Think 'wipers-on-the-bus' for the littles. Think hand-jive for the biggers. In order to become a successful reader, those eyes have to go back and forth and back and forth across lines of type. When we create opportunities to cross the mid-line in our music and movement experiences we start wiring the brain to prepare for future reading experiences. [Click back to read my initial ramble regarding this photo.]
|One of my absolute favorite picture of all times! CROSSING the Mid-line en mass.|
NOVELY + NUANCE
Novice in the Neighborhood
The brain loves novelty. After a sense of trust is established and the comfort of an established routine is developed, the next best thing is to 'mix-it-up' a bit. That's when all of those developing dendrites sit up, snap together and take notice. What was that.
Juxtaposing something that is familiar -- such as marshmallows with an atypical purpose, such as use as a paint brush, is certain to stir up a whole new level of delight. Who ever thought of this activity? Marshmallows as paint dispensers? What else can we do with marshmallow? How else can we use them? What other purpose can they serve?
There's a lot to say when it comes to the letter O, in the grand scheme of themes on the topic of Arts Integration. I have already written a rather opinionated piece on the value and benefits of "Open-ended" Art, over at our collaborative blog, PreK+K Sharing. It actually turns out that I'm pretty outspoken on this particular topic. The younger the child, the MORE opportunities for OPEN ended artwork would be on my perfect world agenda.
I have some great visuals below which make my argument for me. I was told in numerous comments on the original article that I had taken on a 'controversial subject.' Little did I realize the amount of emotion and angst this topic holds for folks. The article is currently still the number 2 read article of all time over there at the collaborative and I'm amazed at the continued traction and weekly readership that it sustains. Perhaps issues that I've long taken for granted are indeed worth spelling out in further depth? [Click here for the entire original rant.]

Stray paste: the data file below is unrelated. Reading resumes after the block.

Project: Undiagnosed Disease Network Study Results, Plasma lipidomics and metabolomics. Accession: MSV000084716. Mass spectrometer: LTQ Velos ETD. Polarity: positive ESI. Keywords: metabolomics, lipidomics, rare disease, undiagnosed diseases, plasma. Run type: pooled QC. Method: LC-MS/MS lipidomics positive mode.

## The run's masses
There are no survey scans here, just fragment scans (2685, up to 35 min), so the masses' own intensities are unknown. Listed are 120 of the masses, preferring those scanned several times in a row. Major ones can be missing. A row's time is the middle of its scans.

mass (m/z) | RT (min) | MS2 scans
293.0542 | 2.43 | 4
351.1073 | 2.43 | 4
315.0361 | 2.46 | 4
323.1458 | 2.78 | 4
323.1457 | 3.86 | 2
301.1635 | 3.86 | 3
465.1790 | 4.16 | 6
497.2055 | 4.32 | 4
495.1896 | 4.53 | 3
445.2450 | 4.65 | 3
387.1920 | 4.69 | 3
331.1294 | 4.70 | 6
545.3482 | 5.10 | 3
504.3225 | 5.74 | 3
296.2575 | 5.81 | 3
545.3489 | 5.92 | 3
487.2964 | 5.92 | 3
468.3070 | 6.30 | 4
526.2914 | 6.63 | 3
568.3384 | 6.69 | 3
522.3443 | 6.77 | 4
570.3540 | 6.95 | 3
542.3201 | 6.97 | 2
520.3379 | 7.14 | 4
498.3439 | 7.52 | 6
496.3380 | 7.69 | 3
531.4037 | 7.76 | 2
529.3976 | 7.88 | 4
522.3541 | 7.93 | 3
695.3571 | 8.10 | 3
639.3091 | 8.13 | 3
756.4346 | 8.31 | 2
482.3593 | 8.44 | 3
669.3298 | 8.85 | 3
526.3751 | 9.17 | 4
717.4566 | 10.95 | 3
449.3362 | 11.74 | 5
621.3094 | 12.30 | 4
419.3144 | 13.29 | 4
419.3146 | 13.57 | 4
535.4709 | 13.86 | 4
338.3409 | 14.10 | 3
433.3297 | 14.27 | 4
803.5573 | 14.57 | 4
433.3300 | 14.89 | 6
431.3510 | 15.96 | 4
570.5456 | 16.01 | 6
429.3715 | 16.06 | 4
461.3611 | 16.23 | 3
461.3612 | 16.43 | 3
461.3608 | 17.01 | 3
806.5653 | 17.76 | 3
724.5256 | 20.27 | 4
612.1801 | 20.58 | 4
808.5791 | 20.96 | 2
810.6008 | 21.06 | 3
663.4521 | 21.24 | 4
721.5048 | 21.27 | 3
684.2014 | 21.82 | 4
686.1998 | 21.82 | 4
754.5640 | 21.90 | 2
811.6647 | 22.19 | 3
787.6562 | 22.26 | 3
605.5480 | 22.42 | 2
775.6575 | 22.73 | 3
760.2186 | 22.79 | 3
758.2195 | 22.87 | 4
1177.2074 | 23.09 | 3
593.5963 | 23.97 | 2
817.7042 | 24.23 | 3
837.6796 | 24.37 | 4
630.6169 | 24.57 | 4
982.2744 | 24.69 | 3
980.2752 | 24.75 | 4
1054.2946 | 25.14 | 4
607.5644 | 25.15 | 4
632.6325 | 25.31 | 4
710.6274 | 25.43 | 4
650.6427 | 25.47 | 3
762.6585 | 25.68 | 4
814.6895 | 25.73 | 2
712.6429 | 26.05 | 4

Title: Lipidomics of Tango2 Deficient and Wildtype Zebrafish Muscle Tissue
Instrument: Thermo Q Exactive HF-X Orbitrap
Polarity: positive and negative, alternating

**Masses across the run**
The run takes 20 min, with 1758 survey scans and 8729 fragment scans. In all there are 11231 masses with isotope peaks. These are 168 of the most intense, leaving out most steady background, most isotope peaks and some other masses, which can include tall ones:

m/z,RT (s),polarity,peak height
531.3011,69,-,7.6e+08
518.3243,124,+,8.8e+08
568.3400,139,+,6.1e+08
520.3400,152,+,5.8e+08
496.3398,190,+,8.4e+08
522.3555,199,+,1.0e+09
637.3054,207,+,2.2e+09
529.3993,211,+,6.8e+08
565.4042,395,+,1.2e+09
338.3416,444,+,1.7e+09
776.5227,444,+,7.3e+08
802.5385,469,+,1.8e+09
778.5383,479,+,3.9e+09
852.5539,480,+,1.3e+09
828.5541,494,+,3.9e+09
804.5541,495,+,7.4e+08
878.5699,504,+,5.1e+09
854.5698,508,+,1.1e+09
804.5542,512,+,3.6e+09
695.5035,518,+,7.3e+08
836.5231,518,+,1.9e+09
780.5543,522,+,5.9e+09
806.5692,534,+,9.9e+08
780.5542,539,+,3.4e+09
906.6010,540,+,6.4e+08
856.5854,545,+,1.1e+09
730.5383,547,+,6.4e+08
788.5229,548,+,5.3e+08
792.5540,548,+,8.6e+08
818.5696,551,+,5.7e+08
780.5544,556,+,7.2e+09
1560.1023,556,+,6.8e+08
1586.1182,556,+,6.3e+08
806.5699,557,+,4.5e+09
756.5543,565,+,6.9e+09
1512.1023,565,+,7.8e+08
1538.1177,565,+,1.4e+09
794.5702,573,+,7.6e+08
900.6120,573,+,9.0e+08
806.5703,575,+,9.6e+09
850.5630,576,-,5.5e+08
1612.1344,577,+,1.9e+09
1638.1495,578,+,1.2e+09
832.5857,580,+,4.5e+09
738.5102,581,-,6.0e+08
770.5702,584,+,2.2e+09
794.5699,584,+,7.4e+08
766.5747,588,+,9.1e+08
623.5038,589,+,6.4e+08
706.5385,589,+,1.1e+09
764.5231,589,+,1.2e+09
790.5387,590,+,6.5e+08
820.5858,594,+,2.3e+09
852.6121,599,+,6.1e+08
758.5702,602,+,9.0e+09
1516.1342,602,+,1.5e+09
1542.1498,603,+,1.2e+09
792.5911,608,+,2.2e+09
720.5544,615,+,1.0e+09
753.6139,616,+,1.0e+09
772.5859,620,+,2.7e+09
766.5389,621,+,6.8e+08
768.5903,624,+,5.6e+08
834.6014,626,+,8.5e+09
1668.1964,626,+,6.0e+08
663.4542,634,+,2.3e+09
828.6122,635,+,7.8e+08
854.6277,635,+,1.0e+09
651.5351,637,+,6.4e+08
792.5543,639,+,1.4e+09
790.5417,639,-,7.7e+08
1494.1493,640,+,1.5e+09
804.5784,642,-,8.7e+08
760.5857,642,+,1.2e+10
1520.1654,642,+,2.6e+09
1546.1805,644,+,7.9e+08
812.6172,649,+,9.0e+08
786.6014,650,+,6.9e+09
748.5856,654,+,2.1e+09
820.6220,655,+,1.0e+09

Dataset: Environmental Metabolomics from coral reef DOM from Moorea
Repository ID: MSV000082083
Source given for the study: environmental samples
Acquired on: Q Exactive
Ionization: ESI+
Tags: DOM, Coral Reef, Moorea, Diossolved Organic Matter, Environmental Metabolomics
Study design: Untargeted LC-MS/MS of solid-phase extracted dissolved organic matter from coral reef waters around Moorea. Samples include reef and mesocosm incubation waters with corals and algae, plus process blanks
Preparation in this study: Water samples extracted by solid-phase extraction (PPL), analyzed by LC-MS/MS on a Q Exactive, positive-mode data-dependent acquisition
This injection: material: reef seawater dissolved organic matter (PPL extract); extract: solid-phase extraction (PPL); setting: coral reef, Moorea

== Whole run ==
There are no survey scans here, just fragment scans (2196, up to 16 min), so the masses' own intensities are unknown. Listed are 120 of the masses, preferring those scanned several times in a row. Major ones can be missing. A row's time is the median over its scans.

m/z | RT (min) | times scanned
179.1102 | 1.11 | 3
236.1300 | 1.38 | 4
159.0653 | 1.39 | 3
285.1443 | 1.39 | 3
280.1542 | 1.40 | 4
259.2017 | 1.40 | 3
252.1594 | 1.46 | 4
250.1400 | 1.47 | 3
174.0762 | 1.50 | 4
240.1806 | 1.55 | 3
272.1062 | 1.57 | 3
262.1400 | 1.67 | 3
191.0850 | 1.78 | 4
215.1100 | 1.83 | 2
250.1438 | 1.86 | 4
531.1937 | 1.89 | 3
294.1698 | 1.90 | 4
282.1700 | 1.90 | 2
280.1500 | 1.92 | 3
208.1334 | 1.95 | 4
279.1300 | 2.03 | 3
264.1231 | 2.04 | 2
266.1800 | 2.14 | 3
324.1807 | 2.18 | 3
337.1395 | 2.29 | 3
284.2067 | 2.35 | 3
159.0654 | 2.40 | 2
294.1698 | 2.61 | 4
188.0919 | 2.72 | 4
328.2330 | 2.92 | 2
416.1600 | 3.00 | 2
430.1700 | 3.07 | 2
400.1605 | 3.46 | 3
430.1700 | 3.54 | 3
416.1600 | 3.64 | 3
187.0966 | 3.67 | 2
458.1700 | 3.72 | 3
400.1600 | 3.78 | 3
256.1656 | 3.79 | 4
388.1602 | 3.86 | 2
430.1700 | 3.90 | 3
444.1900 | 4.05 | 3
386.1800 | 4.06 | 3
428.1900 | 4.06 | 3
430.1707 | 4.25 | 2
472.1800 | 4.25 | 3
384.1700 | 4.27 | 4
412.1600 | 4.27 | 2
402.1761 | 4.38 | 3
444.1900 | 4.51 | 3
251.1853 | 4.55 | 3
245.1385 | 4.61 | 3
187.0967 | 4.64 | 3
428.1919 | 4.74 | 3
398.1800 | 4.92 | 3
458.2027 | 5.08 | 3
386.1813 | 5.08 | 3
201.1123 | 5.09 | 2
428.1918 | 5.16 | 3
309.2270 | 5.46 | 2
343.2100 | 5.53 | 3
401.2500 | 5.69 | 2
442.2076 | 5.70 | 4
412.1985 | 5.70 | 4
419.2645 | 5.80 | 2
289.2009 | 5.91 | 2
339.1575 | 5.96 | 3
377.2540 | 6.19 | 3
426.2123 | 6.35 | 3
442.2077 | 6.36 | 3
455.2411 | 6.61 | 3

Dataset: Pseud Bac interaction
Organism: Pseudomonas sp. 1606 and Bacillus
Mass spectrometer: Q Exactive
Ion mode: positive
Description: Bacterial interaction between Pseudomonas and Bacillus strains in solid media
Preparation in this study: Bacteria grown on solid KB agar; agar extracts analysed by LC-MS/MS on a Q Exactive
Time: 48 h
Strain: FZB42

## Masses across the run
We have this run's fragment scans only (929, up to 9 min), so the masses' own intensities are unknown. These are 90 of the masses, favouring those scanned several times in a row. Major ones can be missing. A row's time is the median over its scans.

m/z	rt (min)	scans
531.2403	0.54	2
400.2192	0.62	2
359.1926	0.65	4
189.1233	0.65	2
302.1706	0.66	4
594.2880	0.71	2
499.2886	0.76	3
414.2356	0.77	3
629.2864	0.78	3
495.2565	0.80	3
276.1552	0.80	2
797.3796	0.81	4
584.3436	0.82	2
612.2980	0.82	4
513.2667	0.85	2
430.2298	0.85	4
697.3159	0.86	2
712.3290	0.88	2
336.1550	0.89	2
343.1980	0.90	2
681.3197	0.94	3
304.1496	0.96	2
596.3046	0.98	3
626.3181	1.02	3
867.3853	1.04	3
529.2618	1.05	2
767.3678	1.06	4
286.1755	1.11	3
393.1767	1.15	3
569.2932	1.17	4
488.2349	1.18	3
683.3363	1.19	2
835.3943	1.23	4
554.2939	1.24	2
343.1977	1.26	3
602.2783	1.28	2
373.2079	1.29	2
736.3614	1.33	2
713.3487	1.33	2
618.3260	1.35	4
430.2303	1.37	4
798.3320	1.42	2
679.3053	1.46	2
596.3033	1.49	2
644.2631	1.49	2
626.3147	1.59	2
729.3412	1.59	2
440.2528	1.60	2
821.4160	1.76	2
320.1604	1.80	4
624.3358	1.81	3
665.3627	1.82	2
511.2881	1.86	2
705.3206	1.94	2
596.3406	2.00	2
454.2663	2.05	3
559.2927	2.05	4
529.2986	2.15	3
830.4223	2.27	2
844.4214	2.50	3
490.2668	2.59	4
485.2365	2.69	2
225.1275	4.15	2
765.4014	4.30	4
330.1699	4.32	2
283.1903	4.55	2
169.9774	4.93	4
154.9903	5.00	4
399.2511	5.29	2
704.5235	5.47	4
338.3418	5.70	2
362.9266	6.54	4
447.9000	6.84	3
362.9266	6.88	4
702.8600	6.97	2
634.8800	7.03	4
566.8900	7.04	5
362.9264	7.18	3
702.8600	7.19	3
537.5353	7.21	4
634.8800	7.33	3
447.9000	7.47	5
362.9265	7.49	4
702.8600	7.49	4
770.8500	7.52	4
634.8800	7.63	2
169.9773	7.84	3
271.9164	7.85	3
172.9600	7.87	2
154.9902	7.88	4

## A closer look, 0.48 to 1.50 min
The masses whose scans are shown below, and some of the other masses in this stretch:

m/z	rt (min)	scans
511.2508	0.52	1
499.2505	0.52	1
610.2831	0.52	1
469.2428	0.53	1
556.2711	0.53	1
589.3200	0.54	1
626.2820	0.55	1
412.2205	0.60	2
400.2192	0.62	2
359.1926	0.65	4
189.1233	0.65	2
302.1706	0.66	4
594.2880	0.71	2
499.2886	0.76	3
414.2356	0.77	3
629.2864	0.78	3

|Art on Paper Plates: Process vs. Product|
What starts out innocently as cute little paper-plate projects that some parents 'want' for their refrigerators, can all too quickly morph into what I described as Stepford Wives Penguins on the bulletin board. Ye GADS. Beware. The beauty of integrating Art into the day and into the classroom is to develop a unique and novel voice and NOT to follow the herd.
|Penguins: As Process + Product|
- Art History for Kids from B-Inspired Mama
- Cardboard Box Creations from Here Come The Girls
- Children's Music With Art from Rainbows within Reach
- Crafts and Art from Red Ted Art
- Crafting on a budget from Housing a Forest
- Creativity from Little Artists
- Paper Plates from Domestic Goddessque
- Toddler Crafts from Rainy Day Mum
- Upcycled and Recycled Crafts from Craft to Art
- Valentine Crafts and Recipes from Local Fun For Kids